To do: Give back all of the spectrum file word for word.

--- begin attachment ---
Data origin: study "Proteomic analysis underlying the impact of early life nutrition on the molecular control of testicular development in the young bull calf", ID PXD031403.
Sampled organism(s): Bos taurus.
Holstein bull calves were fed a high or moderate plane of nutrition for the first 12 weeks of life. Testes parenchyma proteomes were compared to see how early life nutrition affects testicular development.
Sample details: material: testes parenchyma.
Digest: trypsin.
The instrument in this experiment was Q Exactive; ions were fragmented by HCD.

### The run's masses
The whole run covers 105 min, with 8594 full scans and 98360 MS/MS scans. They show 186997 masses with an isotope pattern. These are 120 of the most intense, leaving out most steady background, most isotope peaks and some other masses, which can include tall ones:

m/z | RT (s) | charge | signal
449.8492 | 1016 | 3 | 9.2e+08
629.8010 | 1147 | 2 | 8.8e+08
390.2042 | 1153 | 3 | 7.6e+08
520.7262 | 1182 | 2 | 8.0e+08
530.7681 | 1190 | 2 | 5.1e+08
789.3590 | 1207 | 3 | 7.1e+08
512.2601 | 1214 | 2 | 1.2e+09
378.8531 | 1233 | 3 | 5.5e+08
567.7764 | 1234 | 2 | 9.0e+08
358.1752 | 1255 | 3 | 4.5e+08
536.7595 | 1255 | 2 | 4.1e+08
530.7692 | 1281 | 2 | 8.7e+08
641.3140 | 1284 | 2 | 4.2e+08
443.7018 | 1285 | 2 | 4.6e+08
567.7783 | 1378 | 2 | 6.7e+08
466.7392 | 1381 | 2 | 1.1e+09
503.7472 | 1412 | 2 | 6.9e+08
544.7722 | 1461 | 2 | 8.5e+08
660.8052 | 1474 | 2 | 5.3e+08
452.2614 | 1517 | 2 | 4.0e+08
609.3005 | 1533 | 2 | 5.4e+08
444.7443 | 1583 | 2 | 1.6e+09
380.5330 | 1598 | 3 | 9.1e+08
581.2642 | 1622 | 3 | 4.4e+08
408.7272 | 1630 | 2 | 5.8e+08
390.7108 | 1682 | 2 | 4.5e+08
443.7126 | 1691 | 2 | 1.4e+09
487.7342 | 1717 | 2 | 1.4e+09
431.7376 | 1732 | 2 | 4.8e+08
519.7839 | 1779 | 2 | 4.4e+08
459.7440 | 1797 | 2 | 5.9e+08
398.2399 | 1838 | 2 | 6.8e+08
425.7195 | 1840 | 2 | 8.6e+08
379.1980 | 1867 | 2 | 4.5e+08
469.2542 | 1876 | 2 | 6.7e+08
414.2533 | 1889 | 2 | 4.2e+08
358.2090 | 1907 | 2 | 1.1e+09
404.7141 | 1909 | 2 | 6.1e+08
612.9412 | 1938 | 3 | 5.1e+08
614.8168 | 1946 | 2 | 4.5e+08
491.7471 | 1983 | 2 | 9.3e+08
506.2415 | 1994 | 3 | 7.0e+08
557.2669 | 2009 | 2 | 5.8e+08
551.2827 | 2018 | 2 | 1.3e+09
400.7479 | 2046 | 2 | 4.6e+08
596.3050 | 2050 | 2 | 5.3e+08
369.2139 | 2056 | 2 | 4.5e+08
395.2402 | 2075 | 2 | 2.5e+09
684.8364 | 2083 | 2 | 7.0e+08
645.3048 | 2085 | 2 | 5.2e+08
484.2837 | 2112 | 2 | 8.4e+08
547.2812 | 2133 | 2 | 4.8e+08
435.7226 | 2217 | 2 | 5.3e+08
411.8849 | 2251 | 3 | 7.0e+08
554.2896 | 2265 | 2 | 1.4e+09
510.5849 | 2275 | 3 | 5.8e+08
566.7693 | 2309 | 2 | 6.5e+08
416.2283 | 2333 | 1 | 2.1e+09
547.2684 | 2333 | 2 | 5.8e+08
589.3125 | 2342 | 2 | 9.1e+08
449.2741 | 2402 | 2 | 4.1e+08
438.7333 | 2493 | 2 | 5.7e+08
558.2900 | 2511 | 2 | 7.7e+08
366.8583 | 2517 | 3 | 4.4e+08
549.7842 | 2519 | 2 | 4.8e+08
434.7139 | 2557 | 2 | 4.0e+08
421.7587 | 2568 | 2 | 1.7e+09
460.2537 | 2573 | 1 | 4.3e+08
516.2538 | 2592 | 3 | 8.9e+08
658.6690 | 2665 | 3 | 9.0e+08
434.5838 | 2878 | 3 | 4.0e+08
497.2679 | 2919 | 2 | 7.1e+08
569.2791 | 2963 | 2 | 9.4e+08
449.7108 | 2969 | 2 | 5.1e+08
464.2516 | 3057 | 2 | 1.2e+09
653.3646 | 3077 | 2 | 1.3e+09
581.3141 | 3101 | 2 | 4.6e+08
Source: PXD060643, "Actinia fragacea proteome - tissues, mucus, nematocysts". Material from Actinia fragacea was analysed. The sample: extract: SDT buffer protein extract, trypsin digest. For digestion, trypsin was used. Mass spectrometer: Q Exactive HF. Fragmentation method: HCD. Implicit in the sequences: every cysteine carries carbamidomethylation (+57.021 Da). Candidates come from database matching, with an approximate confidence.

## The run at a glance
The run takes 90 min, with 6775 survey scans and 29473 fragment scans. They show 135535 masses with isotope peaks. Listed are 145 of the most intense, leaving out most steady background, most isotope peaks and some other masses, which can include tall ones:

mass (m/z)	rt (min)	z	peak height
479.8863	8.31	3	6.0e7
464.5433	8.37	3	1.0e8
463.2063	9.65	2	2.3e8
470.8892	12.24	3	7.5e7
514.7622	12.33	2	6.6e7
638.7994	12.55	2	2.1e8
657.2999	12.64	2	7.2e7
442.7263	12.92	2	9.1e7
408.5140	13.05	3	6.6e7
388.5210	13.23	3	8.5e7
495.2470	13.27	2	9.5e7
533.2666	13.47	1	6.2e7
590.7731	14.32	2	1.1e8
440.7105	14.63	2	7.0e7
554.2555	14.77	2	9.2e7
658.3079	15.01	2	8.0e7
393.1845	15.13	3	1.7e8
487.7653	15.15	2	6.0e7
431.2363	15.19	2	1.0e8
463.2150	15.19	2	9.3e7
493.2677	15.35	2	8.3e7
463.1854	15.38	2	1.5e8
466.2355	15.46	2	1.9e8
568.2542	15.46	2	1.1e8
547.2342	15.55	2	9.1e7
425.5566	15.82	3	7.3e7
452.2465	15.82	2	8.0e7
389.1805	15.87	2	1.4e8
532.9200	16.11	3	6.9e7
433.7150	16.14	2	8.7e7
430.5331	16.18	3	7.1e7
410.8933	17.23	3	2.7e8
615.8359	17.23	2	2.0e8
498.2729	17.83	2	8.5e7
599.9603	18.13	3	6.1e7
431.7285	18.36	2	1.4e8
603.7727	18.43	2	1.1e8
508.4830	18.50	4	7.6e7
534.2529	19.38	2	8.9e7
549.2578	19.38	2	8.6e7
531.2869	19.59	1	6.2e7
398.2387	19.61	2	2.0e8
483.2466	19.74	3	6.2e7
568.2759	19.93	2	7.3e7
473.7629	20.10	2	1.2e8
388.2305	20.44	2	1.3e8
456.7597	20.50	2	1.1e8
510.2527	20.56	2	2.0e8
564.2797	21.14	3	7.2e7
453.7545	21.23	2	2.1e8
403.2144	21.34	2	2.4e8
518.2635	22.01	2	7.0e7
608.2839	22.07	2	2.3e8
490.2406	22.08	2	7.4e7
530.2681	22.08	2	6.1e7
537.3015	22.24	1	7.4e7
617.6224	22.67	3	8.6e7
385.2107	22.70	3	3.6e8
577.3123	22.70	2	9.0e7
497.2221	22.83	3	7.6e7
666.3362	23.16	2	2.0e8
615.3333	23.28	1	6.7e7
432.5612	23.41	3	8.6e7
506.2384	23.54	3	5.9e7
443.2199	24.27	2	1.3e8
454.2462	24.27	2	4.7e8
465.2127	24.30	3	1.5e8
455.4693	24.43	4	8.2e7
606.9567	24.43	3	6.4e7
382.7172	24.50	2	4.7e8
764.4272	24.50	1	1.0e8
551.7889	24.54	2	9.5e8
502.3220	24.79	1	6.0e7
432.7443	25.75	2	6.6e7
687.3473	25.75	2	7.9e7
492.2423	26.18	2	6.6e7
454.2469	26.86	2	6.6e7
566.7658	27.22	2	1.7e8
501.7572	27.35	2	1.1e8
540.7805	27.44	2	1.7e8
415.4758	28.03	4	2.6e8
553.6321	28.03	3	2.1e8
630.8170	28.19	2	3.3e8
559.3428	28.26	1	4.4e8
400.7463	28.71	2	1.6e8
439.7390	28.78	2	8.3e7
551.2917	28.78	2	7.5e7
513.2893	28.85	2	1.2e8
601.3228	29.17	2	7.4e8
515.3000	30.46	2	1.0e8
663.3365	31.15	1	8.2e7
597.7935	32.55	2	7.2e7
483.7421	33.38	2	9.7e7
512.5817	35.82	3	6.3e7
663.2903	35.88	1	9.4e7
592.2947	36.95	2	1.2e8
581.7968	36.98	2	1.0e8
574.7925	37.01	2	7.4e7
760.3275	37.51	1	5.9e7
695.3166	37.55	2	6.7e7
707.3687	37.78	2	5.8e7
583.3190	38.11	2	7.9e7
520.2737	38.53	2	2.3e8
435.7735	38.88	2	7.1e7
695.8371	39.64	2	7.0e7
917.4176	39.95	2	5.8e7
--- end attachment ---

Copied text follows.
Data origin: study "Proteomic analysis underlying the impact of early life nutrition on the molecular control of testicular development in the young bull calf", ID PXD031403.
Sampled organism(s): Bos taurus.
Holstein bull calves were fed a high or moderate plane of nutrition for the first 12 weeks of life. Testes parenchyma proteomes were compared to see how early life nutrition affects testicular development.
Sample details: material: testes parenchyma.
Digest: trypsin.
The instrument in this experiment was Q Exactive; ions were fragmented by HCD.

### The run's masses
The whole run covers 105 min, with 8594 full scans and 98360 MS/MS scans. They show 186997 masses with an isotope pattern. These are 120 of the most intense, leaving out most steady background, most isotope peaks and some other masses, which can include tall ones:

m/z | RT (s) | charge | signal
449.8492 | 1016 | 3 | 9.2e+08
629.8010 | 1147 | 2 | 8.8e+08
390.2042 | 1153 | 3 | 7.6e+08
520.7262 | 1182 | 2 | 8.0e+08
530.7681 | 1190 | 2 | 5.1e+08
789.3590 | 1207 | 3 | 7.1e+08
512.2601 | 1214 | 2 | 1.2e+09
378.8531 | 1233 | 3 | 5.5e+08
567.7764 | 1234 | 2 | 9.0e+08
358.1752 | 1255 | 3 | 4.5e+08
536.7595 | 1255 | 2 | 4.1e+08
530.7692 | 1281 | 2 | 8.7e+08
641.3140 | 1284 | 2 | 4.2e+08
443.7018 | 1285 | 2 | 4.6e+08
567.7783 | 1378 | 2 | 6.7e+08
466.7392 | 1381 | 2 | 1.1e+09
503.7472 | 1412 | 2 | 6.9e+08
544.7722 | 1461 | 2 | 8.5e+08
660.8052 | 1474 | 2 | 5.3e+08
452.2614 | 1517 | 2 | 4.0e+08
609.3005 | 1533 | 2 | 5.4e+08
444.7443 | 1583 | 2 | 1.6e+09
380.5330 | 1598 | 3 | 9.1e+08
581.2642 | 1622 | 3 | 4.4e+08
408.7272 | 1630 | 2 | 5.8e+08
390.7108 | 1682 | 2 | 4.5e+08
443.7126 | 1691 | 2 | 1.4e+09
487.7342 | 1717 | 2 | 1.4e+09
431.7376 | 1732 | 2 | 4.8e+08
519.7839 | 1779 | 2 | 4.4e+08
459.7440 | 1797 | 2 | 5.9e+08
398.2399 | 1838 | 2 | 6.8e+08
425.7195 | 1840 | 2 | 8.6e+08
379.1980 | 1867 | 2 | 4.5e+08
469.2542 | 1876 | 2 | 6.7e+08
414.2533 | 1889 | 2 | 4.2e+08
358.2090 | 1907 | 2 | 1.1e+09
404.7141 | 1909 | 2 | 6.1e+08
612.9412 | 1938 | 3 | 5.1e+08
614.8168 | 1946 | 2 | 4.5e+08
491.7471 | 1983 | 2 | 9.3e+08
506.2415 | 1994 | 3 | 7.0e+08
557.2669 | 2009 | 2 | 5.8e+08
551.2827 | 2018 | 2 | 1.3e+09
400.7479 | 2046 | 2 | 4.6e+08
596.3050 | 2050 | 2 | 5.3e+08
369.2139 | 2056 | 2 | 4.5e+08
395.2402 | 2075 | 2 | 2.5e+09
684.8364 | 2083 | 2 | 7.0e+08
645.3048 | 2085 | 2 | 5.2e+08
484.2837 | 2112 | 2 | 8.4e+08
547.2812 | 2133 | 2 | 4.8e+08
435.7226 | 2217 | 2 | 5.3e+08
411.8849 | 2251 | 3 | 7.0e+08
554.2896 | 2265 | 2 | 1.4e+09
510.5849 | 2275 | 3 | 5.8e+08
566.7693 | 2309 | 2 | 6.5e+08
416.2283 | 2333 | 1 | 2.1e+09
547.2684 | 2333 | 2 | 5.8e+08
589.3125 | 2342 | 2 | 9.1e+08
449.2741 | 2402 | 2 | 4.1e+08
438.7333 | 2493 | 2 | 5.7e+08
558.2900 | 2511 | 2 | 7.7e+08
366.8583 | 2517 | 3 | 4.4e+08
549.7842 | 2519 | 2 | 4.8e+08
434.7139 | 2557 | 2 | 4.0e+08
421.7587 | 2568 | 2 | 1.7e+09
460.2537 | 2573 | 1 | 4.3e+08
516.2538 | 2592 | 3 | 8.9e+08
658.6690 | 2665 | 3 | 9.0e+08
434.5838 | 2878 | 3 | 4.0e+08
497.2679 | 2919 | 2 | 7.1e+08
569.2791 | 2963 | 2 | 9.4e+08
449.7108 | 2969 | 2 | 5.1e+08
464.2516 | 3057 | 2 | 1.2e+09
653.3646 | 3077 | 2 | 1.3e+09
581.3141 | 3101 | 2 | 4.6e+08
Source: PXD060643, "Actinia fragacea proteome - tissues, mucus, nematocysts". Material from Actinia fragacea was analysed. The sample: extract: SDT buffer protein extract, trypsin digest. For digestion, trypsin was used. Mass spectrometer: Q Exactive HF. Fragmentation method: HCD. Implicit in the sequences: every cysteine carries carbamidomethylation (+57.021 Da). Candidates come from database matching, with an approximate confidence.

## The run at a glance
The run takes 90 min, with 6775 survey scans and 29473 fragment scans. They show 135535 masses with isotope peaks. Listed are 145 of the most intense, leaving out most steady background, most isotope peaks and some other masses, which can include tall ones:

mass (m/z)	rt (min)	z	peak height
479.8863	8.31	3	6.0e7
464.5433	8.37	3	1.0e8
463.2063	9.65	2	2.3e8
470.8892	12.24	3	7.5e7
514.7622	12.33	2	6.6e7
638.7994	12.55	2	2.1e8
657.2999	12.64	2	7.2e7
442.7263	12.92	2	9.1e7
408.5140	13.05	3	6.6e7
388.5210	13.23	3	8.5e7
495.2470	13.27	2	9.5e7
533.2666	13.47	1	6.2e7
590.7731	14.32	2	1.1e8
440.7105	14.63	2	7.0e7
554.2555	14.77	2	9.2e7
658.3079	15.01	2	8.0e7
393.1845	15.13	3	1.7e8
487.7653	15.15	2	6.0e7
431.2363	15.19	2	1.0e8
463.2150	15.19	2	9.3e7
493.2677	15.35	2	8.3e7
463.1854	15.38	2	1.5e8
466.2355	15.46	2	1.9e8
568.2542	15.46	2	1.1e8
547.2342	15.55	2	9.1e7
425.5566	15.82	3	7.3e7
452.2465	15.82	2	8.0e7
389.1805	15.87	2	1.4e8
532.9200	16.11	3	6.9e7
433.7150	16.14	2	8.7e7
430.5331	16.18	3	7.1e7
410.8933	17.23	3	2.7e8
615.8359	17.23	2	2.0e8
498.2729	17.83	2	8.5e7
599.9603	18.13	3	6.1e7
431.7285	18.36	2	1.4e8
603.7727	18.43	2	1.1e8
508.4830	18.50	4	7.6e7
534.2529	19.38	2	8.9e7
549.2578	19.38	2	8.6e7
531.2869	19.59	1	6.2e7
398.2387	19.61	2	2.0e8
483.2466	19.74	3	6.2e7
568.2759	19.93	2	7.3e7
473.7629	20.10	2	1.2e8
388.2305	20.44	2	1.3e8
456.7597	20.50	2	1.1e8
510.2527	20.56	2	2.0e8
564.2797	21.14	3	7.2e7
453.7545	21.23	2	2.1e8
403.2144	21.34	2	2.4e8
518.2635	22.01	2	7.0e7
608.2839	22.07	2	2.3e8
490.2406	22.08	2	7.4e7
530.2681	22.08	2	6.1e7
537.3015	22.24	1	7.4e7
617.6224	22.67	3	8.6e7
385.2107	22.70	3	3.6e8
577.3123	22.70	2	9.0e7
497.2221	22.83	3	7.6e7
666.3362	23.16	2	2.0e8
615.3333	23.28	1	6.7e7
432.5612	23.41	3	8.6e7
506.2384	23.54	3	5.9e7
443.2199	24.27	2	1.3e8
454.2462	24.27	2	4.7e8
465.2127	24.30	3	1.5e8
455.4693	24.43	4	8.2e7
606.9567	24.43	3	6.4e7
382.7172	24.50	2	4.7e8
764.4272	24.50	1	1.0e8
551.7889	24.54	2	9.5e8
502.3220	24.79	1	6.0e7
432.7443	25.75	2	6.6e7
687.3473	25.75	2	7.9e7
492.2423	26.18	2	6.6e7
454.2469	26.86	2	6.6e7
566.7658	27.22	2	1.7e8
501.7572	27.35	2	1.1e8
540.7805	27.44	2	1.7e8
415.4758	28.03	4	2.6e8
553.6321	28.03	3	2.1e8
630.8170	28.19	2	3.3e8
559.3428	28.26	1	4.4e8
400.7463	28.71	2	1.6e8
439.7390	28.78	2	8.3e7
551.2917	28.78	2	7.5e7
513.2893	28.85	2	1.2e8
601.3228	29.17	2	7.4e8
515.3000	30.46	2	1.0e8
663.3365	31.15	1	8.2e7
597.7935	32.55	2	7.2e7
483.7421	33.38	2	9.7e7
512.5817	35.82	3	6.3e7
663.2903	35.88	1	9.4e7
592.2947	36.95	2	1.2e8
581.7968	36.98	2	1.0e8
574.7925	37.01	2	7.4e7
760.3275	37.51	1	5.9e7
695.3166	37.55	2	6.7e7
707.3687	37.78	2	5.8e7
583.3190	38.11	2	7.9e7
520.2737	38.53	2	2.3e8
435.7735	38.88	2	7.1e7
695.8371	39.64	2	7.0e7
917.4176	39.95	2	5.8e7